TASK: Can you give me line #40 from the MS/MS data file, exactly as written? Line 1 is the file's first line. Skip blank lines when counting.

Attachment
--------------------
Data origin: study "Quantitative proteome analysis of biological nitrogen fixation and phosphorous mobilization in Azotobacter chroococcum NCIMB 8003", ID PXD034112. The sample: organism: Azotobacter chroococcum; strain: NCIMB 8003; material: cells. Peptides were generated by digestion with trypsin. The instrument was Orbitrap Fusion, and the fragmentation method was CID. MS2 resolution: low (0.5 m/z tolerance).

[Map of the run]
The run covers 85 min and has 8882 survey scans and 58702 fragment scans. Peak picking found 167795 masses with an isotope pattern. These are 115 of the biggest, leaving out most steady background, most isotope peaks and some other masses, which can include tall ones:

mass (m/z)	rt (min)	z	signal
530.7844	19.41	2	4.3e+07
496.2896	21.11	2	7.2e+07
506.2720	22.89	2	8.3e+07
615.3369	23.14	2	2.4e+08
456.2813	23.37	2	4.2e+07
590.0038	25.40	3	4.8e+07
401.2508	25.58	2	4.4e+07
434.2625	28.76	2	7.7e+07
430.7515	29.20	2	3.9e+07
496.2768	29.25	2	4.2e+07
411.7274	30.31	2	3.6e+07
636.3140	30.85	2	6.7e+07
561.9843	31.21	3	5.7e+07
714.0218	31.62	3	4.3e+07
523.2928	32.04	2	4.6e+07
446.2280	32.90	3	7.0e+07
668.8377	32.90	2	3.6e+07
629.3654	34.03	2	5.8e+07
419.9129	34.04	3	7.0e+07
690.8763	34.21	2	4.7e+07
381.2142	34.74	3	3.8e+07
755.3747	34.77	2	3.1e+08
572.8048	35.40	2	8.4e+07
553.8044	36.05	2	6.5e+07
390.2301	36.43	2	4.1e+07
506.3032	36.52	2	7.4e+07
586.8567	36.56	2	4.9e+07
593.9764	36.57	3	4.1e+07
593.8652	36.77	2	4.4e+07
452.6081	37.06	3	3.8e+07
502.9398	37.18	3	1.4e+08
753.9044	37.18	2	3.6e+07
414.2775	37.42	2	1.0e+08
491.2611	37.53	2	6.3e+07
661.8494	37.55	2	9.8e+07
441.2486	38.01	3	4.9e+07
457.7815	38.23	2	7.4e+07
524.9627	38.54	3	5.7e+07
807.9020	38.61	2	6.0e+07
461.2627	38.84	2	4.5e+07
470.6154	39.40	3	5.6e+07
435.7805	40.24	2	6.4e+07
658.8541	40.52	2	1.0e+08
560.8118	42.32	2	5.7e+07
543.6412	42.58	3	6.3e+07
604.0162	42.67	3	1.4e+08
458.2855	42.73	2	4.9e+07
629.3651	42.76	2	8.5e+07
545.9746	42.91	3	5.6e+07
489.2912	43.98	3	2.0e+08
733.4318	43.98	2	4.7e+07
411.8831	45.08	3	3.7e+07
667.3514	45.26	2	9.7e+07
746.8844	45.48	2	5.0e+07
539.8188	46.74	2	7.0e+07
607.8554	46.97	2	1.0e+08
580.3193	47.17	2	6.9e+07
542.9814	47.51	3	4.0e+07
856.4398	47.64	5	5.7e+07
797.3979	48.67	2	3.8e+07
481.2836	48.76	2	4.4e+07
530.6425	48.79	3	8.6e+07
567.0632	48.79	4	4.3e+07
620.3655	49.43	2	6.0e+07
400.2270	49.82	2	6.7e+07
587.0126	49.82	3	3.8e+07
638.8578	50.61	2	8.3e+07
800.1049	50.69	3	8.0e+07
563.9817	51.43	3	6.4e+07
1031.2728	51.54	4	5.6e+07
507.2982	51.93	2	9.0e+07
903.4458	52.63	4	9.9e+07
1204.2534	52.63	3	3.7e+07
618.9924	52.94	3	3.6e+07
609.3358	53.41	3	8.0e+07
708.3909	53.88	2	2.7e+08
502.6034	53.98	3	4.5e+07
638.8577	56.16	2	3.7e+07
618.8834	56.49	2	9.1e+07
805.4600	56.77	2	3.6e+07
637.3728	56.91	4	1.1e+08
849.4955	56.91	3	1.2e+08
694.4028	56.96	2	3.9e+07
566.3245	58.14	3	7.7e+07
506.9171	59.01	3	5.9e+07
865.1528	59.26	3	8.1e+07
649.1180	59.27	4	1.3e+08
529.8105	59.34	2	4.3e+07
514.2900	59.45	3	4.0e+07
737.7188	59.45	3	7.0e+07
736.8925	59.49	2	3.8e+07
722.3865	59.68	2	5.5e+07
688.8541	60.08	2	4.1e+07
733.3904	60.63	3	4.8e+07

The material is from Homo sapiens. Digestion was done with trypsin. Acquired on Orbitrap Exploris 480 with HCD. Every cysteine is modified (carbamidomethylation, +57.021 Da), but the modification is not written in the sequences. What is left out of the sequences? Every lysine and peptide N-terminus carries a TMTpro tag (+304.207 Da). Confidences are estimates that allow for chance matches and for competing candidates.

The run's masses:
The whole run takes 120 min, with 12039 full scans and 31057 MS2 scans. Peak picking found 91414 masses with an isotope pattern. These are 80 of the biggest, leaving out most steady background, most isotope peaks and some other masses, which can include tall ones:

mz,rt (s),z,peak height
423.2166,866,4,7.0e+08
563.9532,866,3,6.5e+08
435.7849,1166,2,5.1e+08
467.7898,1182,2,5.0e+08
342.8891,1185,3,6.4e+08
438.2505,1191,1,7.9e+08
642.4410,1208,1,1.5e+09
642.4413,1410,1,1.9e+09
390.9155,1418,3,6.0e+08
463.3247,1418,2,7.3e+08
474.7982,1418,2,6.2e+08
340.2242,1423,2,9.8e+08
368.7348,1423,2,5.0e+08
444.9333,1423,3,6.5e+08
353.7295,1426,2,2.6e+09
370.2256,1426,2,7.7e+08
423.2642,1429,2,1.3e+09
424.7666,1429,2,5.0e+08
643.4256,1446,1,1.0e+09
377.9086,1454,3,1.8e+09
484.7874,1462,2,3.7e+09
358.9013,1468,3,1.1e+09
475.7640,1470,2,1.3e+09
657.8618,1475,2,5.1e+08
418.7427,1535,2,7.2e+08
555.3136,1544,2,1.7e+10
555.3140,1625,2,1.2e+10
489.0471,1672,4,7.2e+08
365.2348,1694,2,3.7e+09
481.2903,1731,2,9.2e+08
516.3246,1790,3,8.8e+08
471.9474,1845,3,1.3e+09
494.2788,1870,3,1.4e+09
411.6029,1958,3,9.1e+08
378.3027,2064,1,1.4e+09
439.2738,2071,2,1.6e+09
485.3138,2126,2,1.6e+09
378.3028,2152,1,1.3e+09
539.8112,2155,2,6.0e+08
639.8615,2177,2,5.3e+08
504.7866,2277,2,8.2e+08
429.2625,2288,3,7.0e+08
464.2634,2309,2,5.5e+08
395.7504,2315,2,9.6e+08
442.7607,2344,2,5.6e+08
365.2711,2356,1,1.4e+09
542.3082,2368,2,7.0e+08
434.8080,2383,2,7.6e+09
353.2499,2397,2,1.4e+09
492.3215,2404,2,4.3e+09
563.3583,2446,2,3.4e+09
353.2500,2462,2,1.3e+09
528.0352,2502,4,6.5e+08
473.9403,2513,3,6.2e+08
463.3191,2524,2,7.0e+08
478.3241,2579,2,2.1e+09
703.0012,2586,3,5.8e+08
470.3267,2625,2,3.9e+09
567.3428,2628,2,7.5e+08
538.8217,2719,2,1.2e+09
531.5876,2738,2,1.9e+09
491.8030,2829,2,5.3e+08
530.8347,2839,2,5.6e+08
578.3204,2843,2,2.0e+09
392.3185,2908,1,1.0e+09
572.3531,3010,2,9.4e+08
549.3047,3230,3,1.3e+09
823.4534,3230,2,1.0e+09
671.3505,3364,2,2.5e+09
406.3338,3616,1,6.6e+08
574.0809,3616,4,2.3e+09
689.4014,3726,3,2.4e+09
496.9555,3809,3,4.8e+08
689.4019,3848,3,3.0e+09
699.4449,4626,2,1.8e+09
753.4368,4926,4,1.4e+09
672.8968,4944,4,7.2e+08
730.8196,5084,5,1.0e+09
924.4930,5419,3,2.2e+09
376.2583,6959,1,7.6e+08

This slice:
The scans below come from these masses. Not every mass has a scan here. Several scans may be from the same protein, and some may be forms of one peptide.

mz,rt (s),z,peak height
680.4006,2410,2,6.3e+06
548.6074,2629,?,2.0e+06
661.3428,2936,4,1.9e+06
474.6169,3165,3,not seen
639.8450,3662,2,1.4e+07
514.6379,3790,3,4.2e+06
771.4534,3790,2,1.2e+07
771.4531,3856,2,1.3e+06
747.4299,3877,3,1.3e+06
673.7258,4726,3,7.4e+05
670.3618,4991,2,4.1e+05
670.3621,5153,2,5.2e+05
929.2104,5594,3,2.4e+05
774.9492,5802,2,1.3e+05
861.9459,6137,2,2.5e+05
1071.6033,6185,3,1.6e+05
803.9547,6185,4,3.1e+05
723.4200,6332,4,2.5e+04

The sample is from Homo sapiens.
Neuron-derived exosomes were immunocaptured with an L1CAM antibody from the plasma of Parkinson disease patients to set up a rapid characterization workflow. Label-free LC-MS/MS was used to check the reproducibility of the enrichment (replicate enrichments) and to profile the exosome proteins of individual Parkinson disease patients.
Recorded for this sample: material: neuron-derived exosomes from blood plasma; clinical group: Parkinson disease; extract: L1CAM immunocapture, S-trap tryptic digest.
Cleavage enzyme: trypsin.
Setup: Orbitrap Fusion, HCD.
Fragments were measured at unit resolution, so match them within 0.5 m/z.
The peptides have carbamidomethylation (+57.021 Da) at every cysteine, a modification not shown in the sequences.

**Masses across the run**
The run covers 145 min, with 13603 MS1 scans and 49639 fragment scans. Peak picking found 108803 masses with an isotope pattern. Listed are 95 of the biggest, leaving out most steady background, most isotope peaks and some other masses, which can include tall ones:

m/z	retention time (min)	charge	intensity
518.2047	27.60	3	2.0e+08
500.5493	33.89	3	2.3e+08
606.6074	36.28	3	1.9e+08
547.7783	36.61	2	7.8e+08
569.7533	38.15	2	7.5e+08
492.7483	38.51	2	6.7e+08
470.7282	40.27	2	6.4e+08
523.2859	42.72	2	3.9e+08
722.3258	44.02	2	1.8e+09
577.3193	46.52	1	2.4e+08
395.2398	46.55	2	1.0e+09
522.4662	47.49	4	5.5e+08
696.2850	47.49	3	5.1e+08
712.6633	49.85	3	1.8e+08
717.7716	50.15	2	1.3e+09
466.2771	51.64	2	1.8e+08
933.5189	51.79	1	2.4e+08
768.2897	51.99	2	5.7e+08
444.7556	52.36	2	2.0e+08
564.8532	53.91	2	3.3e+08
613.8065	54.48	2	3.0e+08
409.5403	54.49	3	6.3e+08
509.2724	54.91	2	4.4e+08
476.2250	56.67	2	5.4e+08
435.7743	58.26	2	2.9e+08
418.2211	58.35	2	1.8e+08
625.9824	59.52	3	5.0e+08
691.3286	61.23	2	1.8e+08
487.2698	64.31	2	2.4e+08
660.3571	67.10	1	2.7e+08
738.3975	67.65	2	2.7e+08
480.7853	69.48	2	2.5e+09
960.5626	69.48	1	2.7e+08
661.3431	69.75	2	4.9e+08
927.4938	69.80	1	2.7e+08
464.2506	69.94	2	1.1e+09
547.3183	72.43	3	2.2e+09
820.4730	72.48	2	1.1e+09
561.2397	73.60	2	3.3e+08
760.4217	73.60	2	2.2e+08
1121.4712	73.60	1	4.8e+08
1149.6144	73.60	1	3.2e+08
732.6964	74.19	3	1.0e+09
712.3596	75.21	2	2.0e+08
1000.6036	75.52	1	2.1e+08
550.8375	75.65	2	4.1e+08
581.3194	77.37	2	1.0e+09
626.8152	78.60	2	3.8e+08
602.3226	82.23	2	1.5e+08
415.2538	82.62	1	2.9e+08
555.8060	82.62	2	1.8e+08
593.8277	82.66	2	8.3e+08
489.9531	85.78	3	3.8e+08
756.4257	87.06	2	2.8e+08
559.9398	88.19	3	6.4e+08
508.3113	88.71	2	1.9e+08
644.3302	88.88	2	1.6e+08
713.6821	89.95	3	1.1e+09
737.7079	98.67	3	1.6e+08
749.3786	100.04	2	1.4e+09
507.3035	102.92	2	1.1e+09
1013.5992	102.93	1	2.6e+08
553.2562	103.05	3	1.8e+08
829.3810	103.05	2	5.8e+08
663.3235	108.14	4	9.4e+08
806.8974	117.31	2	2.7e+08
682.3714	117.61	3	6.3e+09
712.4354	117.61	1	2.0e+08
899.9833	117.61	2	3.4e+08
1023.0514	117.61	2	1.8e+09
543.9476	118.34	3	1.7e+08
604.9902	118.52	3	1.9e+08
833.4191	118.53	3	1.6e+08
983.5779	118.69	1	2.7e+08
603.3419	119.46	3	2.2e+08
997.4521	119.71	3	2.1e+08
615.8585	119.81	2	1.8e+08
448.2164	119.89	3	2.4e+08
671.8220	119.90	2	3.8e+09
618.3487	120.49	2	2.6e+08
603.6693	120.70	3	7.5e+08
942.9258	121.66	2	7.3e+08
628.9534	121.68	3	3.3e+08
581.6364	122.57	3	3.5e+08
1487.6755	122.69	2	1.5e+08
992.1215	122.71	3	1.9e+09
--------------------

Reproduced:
441.2486	38.01	3	4.9e+07